|Birth Day||February 23, 1942|
|Birth Place||Baarn, Netherlands, Netherlands|
|Age||78 YEARS OLD|
|Occupation||Television and theatrical producer|
|Known for||Founding Endemol and Stage Entertainment|
|Partner(s)||Janine van den Ende|
Van den Ende started his career at age 15 as a trainee set carpenter for the Dutch Opera. Ten years later, in 1968, he opened his first independent theatrical and television production agency, Spotlight, followed by the creation in 1971 of Joop van den Ende Theaterproducties. Over the next decade his stage and television activities continued to expand, establishing him as one of the Netherlands' leading impresarios.
In 1983 he bought a former flower auction building near Amsterdam which he turned into a large studio complex where he could record his television productions. In September 1988, van den Ende produced a Dutch version of the musical Barnum in the Scheveningen Circustheater, starting a new musical tradition in the Netherlands that continues to this day. In October 1993 he opened his first show on Broadway: Cyrano. The production ran until March 1994, and although the show resulted in a financial loss, the musical was van den Ende’s introduction to Broadway and earned him the respect of his American peers.
In 1993, Van den Ende and John de Mol created television production company Endemol, combining the activities of their respective television production companies. Endemol went on to become the world’s largest independent television production company, creating popular TV formats such as Big Brother, Fear Factor, Dancing with the Stars and Wipeout.
Van den Ende's early work in live entertainment received international critical acclaim. In 1995 he received five Tony Awards for the Broadway musical Titanic, which he co-produced. In 2001 he was also awarded two Tony Awards for the musical 42nd Street, and in 2002 he received two Tony Awards for his Broadway production Into the Woods, plus three more for the play Urinetown.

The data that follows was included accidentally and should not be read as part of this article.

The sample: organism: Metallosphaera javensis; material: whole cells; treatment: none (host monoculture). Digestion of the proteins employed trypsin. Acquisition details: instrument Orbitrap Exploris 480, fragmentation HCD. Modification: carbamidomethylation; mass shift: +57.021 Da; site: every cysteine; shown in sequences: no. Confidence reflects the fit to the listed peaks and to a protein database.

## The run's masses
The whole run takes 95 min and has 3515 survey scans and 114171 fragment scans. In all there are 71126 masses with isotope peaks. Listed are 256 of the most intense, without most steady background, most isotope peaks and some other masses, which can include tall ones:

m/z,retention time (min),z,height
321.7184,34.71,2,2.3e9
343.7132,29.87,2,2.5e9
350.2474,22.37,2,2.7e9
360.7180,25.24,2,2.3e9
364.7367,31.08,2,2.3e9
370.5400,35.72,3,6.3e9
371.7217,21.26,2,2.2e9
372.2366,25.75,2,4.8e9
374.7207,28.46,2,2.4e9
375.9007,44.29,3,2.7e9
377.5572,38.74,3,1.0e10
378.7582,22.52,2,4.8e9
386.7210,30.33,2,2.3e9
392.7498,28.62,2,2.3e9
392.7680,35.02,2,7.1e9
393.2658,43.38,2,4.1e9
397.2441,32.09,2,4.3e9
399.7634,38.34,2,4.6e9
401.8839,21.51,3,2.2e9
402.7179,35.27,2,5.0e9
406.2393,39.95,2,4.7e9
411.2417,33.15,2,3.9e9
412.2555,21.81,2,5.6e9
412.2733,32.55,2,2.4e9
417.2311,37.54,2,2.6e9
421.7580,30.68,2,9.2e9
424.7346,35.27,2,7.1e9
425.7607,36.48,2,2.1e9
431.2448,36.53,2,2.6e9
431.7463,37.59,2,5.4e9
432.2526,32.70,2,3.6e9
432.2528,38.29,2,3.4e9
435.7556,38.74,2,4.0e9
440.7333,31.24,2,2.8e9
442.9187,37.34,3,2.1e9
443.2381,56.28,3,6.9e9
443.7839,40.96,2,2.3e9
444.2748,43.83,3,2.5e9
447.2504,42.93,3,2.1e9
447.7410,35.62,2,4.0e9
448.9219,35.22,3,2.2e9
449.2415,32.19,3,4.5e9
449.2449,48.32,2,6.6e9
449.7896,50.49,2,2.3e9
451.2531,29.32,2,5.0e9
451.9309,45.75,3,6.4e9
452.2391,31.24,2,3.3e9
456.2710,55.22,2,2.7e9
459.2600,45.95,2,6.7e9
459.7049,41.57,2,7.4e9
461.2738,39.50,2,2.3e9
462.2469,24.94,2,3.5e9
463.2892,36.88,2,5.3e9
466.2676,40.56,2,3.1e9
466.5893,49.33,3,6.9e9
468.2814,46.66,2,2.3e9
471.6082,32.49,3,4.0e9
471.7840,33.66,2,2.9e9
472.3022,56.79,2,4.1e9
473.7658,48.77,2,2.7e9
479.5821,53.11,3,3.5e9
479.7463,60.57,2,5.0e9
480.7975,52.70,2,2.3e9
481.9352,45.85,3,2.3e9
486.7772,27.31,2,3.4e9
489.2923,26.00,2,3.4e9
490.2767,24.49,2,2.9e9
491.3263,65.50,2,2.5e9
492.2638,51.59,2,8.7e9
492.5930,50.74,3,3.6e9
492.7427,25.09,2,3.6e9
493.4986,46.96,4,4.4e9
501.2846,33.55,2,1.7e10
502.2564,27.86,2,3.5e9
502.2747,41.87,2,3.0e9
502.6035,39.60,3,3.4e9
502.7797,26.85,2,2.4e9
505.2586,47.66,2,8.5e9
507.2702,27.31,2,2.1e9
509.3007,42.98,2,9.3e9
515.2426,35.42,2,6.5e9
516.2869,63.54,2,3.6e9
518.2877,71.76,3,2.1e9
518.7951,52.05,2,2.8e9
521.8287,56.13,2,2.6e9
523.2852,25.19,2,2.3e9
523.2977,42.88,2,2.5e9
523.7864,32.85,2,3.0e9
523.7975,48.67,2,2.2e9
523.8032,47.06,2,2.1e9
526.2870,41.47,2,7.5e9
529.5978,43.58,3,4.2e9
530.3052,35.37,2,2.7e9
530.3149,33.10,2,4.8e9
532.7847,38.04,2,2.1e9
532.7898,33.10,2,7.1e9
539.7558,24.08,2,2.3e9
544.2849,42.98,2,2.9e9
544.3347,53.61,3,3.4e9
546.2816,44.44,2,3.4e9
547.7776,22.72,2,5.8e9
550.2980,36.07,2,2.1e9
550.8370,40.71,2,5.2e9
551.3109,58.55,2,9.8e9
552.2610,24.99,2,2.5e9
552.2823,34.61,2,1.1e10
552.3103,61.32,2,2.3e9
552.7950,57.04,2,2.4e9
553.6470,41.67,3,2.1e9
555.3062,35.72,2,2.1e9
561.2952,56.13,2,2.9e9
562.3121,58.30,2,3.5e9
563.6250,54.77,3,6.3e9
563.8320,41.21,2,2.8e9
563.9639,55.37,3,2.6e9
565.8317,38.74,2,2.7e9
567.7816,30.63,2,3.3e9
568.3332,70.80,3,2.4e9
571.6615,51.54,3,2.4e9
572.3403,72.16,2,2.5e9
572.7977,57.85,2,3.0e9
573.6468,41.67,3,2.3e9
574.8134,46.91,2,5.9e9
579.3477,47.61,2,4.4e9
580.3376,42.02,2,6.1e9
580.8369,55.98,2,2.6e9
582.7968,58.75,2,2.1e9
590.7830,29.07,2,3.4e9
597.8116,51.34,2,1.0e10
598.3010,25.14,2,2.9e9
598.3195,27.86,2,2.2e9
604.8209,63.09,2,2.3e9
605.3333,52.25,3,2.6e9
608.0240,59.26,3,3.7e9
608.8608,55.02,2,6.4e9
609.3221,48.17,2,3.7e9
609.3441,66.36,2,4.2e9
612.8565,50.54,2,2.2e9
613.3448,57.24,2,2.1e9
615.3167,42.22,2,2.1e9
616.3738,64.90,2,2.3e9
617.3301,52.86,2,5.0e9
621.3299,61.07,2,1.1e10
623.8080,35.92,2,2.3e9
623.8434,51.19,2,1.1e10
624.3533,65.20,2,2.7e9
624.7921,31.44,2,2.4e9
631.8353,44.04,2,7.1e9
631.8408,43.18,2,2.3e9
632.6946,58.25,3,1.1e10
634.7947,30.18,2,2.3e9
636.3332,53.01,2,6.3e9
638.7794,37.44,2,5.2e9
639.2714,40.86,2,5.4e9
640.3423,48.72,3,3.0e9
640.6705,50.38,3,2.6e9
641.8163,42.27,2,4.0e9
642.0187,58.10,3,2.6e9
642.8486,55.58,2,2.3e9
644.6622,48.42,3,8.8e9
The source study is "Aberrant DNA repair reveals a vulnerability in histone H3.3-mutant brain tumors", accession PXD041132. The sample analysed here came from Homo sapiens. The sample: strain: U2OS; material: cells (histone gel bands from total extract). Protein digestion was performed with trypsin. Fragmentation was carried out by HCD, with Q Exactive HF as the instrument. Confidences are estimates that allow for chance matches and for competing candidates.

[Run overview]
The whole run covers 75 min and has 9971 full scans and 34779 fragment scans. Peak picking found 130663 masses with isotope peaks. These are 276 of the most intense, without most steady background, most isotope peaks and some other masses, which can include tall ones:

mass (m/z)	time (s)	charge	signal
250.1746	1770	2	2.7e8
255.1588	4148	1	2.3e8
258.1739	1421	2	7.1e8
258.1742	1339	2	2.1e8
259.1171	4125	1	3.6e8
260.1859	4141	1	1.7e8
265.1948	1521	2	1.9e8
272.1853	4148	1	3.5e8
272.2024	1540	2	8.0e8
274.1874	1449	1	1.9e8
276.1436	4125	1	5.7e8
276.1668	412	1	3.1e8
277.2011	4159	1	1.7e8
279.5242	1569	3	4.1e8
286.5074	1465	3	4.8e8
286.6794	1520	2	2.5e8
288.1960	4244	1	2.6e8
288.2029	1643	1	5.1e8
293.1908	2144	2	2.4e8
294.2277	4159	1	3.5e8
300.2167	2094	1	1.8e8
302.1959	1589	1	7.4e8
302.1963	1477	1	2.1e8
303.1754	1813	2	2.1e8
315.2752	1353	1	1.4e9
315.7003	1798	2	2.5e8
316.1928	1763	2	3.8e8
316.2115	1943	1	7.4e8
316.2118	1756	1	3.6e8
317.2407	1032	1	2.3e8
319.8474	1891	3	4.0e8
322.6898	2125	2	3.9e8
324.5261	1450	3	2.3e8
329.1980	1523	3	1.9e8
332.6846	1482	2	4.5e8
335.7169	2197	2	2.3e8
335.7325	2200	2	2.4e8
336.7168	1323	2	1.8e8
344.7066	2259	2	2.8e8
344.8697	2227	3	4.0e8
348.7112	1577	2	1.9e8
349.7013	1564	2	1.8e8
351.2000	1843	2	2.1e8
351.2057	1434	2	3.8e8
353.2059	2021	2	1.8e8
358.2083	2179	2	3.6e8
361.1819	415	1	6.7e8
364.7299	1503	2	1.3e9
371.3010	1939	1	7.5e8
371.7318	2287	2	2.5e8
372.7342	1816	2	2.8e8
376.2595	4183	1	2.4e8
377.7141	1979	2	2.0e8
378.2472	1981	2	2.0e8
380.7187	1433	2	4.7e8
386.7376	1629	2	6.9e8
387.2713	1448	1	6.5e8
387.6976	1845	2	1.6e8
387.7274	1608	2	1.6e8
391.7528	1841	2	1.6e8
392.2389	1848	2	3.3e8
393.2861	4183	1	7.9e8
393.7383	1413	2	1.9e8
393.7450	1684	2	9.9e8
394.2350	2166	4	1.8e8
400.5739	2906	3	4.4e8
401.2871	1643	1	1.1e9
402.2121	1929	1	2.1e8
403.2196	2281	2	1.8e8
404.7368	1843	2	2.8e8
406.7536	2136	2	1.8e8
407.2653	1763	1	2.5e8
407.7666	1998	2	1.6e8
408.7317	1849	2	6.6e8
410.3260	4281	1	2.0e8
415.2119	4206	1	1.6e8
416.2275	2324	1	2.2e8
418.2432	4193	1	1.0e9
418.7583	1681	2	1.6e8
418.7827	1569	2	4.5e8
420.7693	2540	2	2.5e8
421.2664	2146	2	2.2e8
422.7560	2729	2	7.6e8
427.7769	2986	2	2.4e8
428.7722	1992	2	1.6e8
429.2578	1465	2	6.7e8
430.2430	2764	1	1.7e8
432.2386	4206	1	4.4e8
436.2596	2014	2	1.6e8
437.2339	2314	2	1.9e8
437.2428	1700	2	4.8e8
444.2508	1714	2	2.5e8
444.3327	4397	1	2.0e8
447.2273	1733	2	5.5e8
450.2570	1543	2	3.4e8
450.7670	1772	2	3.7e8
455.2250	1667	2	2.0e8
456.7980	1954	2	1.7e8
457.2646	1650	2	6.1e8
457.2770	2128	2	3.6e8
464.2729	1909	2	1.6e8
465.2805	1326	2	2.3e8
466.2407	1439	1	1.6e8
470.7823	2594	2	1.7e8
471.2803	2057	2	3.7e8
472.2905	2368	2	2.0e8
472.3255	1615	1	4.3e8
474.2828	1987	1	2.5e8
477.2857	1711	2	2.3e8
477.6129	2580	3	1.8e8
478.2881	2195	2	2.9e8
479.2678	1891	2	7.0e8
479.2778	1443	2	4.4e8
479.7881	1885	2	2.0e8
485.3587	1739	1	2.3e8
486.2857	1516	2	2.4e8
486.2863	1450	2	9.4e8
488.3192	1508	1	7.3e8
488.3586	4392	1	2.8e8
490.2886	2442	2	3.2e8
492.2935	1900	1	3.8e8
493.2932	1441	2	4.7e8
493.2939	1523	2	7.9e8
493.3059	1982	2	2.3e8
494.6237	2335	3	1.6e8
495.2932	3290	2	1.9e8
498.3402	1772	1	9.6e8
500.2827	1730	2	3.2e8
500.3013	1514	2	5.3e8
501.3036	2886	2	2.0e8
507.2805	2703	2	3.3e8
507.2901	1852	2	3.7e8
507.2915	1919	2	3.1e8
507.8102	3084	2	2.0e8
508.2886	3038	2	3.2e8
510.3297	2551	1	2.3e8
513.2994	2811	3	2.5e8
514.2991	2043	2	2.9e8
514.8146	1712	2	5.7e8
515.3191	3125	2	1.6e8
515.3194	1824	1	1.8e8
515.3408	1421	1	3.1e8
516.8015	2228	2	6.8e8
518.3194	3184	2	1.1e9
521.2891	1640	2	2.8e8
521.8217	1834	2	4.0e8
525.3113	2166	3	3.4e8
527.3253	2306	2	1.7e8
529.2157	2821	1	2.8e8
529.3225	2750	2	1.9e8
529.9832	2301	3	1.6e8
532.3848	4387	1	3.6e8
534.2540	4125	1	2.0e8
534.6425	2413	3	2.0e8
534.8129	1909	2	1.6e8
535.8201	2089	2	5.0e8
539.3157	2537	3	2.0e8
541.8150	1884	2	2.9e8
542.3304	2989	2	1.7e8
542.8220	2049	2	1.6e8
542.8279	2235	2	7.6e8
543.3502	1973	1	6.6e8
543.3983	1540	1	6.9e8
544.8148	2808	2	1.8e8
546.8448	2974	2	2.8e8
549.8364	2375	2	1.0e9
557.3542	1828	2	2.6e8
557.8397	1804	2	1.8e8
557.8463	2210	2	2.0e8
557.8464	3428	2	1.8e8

In 1998, before the sale of Endemol, Van den Ende personally bought and took control of Endemol's live entertainment division. This was the beginning of Stage Entertainment, which soon grew into an international entertainment group.
In 2001, van den Ende and his wife Janine established the VandenEnde Foundation, one of the Netherlands’ largest private foundations, which supports cultural and educational projects and stimulates cultural entrepreneurship. The foundation also provides scholarships to talented young performing artists. One of the foundation’s most high-profile accomplishments was the reconstruction of the historic DeLaMar Theatre complex in the heart of Amsterdam. The VandenEnde Foundation — in close cooperation with the Dutch government and together with the Bankgiro Loterij, the Prins Bernhard Cultuurfonds, and the VSBfonds— initiated the Blockbuster Fund, a fund designed to provide a sustainable way to make large-scale Investments in culture.
From 2005 to 2008, Van den Ende was active in real estate development through a joint venture that concentrated in mixed-use development and urban regeneration schemes around theatres, active in the Netherlands and abroad.
In 2007 he became President of the Stage Entertainment Supervisory Board.
Van den Ende returned to Broadway in the spring of 2011 with the musical Sister Act, a co-production with Whoopi Goldberg. This marked the beginning of a new phase in van den Ende’s longstanding ambition to develop a continuous stream of original musical content. Following successful launches in Germany (Ich war noch niemals in New York, Der Schuh des Manitu, Ich will Spass!) and the Netherlands (3 Musketiers, Ciske, Petticoat, Hij Gelooft in Mij), he produced Rocky at the Winter Garden Theatre on Broadway and Made in Dagenham at the Adelphi Theatre in London (both in 2014). Rocky won one Tony Award, one Outer Critics Circle Award, and two Drama Desk Awards.
For an overview of all of Joop van den Ende’s theatre productions, go to Stage Entertainment